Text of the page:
and that brings me to my third flaw - the form of the novel. I felt like a lot of it was seperate chapters that were merely thrown together when it was time to publish the book. There were hasty explanations for certain actions of the characters after the fact, when it would have been much more smooth and interesting to build up the reason beforehand. Her writing itself wasn't too bad; that, and the fact that I am extremely fascinated with Anastasia Romonov's story, kept me into the book. If it had been written badly and I hadn't cared about the characters, I would have put the book down early on. I did care about the characters, however, despite the many flaws in the way Suzanne Weyn built them (or rather threw them together). Ever since I first read about the Russian revolution, I've often wondered whether or not Anastasia managed to escape. In fact, I've hoped she did. Therefore, in this story, I wanted her to escape, find her grandmother, fall in love, and live a normal life.
And don't get me wrong. Like I said before, I enjoyed this book for what it was. It had it's moments, yes, and big flaws that almost anyone can recognize, but it was a good story, and made me smile, laugh, and feel for the characters. I would recommend it to someone looking for an easy and fun read. Because that's exactly what it was.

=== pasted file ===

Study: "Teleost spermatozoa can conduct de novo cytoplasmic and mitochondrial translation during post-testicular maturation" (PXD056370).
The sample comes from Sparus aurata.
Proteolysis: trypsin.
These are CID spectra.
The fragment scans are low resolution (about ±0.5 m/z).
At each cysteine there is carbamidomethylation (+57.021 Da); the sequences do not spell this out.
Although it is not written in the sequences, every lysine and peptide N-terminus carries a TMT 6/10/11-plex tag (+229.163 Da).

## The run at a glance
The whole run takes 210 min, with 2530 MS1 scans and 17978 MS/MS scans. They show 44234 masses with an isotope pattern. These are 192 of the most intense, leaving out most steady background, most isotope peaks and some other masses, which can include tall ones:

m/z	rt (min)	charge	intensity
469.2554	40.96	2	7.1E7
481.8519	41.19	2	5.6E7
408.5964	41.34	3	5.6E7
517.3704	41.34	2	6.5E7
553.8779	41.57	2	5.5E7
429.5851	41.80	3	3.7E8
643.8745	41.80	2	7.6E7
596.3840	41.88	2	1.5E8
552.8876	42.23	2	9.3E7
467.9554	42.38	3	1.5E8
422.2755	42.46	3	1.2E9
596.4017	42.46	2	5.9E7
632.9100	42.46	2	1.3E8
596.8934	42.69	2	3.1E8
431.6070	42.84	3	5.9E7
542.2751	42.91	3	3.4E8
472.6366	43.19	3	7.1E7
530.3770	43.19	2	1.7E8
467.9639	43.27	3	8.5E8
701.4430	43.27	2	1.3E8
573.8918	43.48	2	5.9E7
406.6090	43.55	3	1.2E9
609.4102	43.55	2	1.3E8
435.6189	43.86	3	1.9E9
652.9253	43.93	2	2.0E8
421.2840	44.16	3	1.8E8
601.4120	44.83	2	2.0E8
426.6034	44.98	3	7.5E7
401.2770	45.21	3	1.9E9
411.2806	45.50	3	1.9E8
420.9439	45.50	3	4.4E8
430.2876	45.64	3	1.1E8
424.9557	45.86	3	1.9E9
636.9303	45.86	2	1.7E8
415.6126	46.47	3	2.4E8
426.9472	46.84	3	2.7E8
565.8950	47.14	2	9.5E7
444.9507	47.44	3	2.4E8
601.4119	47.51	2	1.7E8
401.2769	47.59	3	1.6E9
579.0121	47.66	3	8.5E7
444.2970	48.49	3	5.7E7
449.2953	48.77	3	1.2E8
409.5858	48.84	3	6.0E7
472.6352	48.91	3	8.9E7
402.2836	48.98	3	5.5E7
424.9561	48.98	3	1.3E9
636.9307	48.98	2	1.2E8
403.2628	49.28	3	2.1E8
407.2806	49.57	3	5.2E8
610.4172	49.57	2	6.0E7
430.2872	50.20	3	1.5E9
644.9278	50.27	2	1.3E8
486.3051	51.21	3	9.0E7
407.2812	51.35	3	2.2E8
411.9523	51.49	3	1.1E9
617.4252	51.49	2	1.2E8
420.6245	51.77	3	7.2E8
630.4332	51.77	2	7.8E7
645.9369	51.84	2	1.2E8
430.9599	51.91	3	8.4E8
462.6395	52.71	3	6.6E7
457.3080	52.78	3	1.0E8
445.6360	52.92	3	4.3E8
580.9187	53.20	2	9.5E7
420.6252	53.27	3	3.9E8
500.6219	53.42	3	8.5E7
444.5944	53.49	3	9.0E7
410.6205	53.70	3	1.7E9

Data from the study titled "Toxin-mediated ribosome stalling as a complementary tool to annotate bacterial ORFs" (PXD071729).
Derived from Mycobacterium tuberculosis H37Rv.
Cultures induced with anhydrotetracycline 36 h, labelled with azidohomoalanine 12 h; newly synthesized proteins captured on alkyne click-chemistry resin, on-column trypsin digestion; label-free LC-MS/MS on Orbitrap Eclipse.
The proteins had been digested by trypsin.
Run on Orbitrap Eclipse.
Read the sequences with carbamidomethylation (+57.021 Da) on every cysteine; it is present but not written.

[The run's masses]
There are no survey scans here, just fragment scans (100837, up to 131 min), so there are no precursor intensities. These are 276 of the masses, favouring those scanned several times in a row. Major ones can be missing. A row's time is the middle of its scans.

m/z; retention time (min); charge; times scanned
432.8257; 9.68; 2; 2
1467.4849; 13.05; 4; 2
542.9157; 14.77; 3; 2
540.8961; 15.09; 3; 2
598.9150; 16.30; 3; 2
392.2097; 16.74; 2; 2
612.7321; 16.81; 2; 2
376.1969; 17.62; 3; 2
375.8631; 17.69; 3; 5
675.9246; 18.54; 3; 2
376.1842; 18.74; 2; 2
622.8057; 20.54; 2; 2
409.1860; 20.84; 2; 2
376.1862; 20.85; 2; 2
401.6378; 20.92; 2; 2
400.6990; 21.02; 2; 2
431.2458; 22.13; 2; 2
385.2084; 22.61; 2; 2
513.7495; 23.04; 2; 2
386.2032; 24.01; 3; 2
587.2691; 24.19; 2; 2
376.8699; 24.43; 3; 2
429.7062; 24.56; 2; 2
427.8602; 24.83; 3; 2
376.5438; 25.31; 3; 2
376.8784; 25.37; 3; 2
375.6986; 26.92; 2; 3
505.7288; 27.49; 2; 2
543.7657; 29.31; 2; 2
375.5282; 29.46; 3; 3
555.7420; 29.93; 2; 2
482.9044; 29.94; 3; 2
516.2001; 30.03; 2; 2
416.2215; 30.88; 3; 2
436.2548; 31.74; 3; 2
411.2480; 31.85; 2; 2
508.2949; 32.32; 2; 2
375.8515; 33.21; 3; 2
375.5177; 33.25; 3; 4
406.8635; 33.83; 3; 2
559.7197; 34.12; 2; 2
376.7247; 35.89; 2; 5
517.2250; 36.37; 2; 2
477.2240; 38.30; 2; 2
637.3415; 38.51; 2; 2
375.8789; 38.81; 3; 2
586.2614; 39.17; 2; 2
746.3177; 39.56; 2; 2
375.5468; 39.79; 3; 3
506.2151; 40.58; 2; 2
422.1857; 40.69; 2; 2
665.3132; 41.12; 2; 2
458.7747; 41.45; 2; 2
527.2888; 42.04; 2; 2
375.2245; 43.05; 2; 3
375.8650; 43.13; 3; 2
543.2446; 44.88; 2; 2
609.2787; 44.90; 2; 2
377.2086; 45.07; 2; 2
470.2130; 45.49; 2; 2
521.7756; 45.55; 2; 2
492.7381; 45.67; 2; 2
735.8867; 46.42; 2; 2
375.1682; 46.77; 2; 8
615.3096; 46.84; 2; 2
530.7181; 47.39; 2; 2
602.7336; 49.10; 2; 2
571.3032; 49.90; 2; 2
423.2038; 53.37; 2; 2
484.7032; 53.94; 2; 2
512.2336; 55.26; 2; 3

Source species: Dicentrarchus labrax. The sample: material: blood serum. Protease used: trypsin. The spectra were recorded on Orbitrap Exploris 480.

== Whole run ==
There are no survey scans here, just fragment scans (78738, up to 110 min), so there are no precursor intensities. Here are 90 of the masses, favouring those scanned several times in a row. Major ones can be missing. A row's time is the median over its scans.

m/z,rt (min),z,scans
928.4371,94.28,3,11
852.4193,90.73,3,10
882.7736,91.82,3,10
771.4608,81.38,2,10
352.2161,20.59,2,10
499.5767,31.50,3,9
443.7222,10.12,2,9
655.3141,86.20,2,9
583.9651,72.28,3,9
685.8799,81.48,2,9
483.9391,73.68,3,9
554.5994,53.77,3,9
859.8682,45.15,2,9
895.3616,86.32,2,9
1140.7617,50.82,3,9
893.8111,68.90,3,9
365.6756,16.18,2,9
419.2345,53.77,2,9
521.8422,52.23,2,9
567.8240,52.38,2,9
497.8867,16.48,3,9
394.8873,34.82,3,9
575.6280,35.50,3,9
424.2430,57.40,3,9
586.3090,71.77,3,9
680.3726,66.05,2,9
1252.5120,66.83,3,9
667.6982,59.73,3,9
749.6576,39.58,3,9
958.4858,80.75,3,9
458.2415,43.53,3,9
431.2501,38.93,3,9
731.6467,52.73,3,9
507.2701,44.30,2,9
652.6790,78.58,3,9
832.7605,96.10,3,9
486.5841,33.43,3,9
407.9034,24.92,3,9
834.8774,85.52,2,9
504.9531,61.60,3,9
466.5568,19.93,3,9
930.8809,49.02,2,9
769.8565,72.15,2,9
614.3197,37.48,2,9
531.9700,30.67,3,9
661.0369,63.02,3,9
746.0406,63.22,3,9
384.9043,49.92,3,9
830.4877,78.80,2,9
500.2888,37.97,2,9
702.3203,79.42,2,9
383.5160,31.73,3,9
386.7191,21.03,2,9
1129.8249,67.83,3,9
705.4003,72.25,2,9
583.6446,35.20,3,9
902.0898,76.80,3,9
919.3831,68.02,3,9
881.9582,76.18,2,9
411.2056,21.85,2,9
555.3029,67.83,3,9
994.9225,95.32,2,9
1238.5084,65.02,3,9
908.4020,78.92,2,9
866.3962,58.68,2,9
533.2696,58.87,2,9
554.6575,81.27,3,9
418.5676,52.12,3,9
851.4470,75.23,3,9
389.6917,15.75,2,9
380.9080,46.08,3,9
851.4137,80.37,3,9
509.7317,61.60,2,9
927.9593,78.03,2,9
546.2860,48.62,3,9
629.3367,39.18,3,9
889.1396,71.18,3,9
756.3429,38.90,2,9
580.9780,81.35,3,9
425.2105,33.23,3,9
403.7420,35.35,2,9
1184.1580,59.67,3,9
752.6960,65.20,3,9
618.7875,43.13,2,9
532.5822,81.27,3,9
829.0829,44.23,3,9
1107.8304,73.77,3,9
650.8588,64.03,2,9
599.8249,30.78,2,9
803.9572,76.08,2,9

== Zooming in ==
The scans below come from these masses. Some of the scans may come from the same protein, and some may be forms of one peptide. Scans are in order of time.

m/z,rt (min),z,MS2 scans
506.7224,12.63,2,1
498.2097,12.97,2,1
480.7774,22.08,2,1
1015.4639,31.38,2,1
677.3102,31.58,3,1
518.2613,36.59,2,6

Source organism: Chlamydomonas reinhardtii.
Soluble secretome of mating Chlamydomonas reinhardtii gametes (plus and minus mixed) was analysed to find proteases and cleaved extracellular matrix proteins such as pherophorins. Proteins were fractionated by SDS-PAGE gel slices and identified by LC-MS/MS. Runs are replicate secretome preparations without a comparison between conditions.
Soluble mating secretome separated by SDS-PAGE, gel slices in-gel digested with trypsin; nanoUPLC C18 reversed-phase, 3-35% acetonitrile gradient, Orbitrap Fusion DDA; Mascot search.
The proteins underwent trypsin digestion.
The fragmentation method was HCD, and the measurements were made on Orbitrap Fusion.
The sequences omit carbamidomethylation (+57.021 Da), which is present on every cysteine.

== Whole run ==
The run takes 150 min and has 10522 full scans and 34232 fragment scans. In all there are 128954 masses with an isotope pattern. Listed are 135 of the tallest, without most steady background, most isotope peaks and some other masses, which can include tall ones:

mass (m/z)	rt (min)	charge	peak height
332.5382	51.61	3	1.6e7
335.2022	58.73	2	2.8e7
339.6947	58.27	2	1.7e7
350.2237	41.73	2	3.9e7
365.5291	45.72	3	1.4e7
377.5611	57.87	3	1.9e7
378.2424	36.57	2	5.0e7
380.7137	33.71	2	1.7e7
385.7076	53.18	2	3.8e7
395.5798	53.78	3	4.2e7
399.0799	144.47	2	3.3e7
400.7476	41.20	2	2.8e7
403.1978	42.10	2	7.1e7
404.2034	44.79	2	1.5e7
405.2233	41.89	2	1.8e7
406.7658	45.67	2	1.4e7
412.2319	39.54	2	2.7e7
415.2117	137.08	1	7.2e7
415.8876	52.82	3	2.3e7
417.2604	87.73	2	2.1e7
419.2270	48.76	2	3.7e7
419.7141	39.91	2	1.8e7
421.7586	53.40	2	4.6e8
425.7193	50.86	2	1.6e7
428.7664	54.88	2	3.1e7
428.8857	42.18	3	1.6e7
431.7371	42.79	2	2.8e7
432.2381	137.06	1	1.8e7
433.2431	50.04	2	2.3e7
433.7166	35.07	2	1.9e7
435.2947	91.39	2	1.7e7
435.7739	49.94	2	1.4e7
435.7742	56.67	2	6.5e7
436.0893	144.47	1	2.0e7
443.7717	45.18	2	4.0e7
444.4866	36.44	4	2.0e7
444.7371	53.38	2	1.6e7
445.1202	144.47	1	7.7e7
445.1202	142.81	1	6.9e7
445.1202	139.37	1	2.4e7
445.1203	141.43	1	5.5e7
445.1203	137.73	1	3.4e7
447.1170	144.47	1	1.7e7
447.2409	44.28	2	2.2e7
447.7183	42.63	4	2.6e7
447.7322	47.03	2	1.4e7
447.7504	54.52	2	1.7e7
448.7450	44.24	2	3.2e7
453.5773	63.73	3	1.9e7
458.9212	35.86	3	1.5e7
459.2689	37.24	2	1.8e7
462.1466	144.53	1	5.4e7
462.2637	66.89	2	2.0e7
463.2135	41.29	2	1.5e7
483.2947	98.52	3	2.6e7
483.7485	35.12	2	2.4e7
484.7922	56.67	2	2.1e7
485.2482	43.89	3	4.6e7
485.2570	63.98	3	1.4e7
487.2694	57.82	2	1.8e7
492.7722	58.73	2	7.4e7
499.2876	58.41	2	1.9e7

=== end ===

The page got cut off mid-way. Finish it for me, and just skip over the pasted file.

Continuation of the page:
Monday, September 6, 2010
Meggie and her father have always lived an unusual life: with Mo, a bookbinder, running all over Europe to bind books of all ages, and Meggie following him willingly. After her mother disappeared when she was three, Meggie had always found a best friend in Mo. Following him meant more to her than friends her age or schoolwork. Only Mo - and books. That was her life.
Until Dustfinger came along, late at night with the rain beating down on his face. When he mentions a book and a man named Capricorn, and when he acts as though he's known her all her life, Meggie is more reluctant to follow Mo the morning after Dustfinger's visit. And then there's the peculiar question of why her father has never read aloud to her, and why Dustfinger can juggle and breathe fire so well... And soon after, Meggie comes face to face with this man Capricorn, and his plans to keep her and her father with him forever.
The first time I started this book, it was the day before Easter Sunday a few years ago. I enjoyed it so much that I kept it with me all morning Easter, and placed it under my leg at the table during Easter lunch. I think I even snuck in a few sentences. When we were done eating, I could help but go to my room, shut the door, and read. I was hooked. That afternoon, with a few short breaks in between, I read for 6 hours and a total of 250 pages. Just to give you a little glimpse of how much I enjoyed it.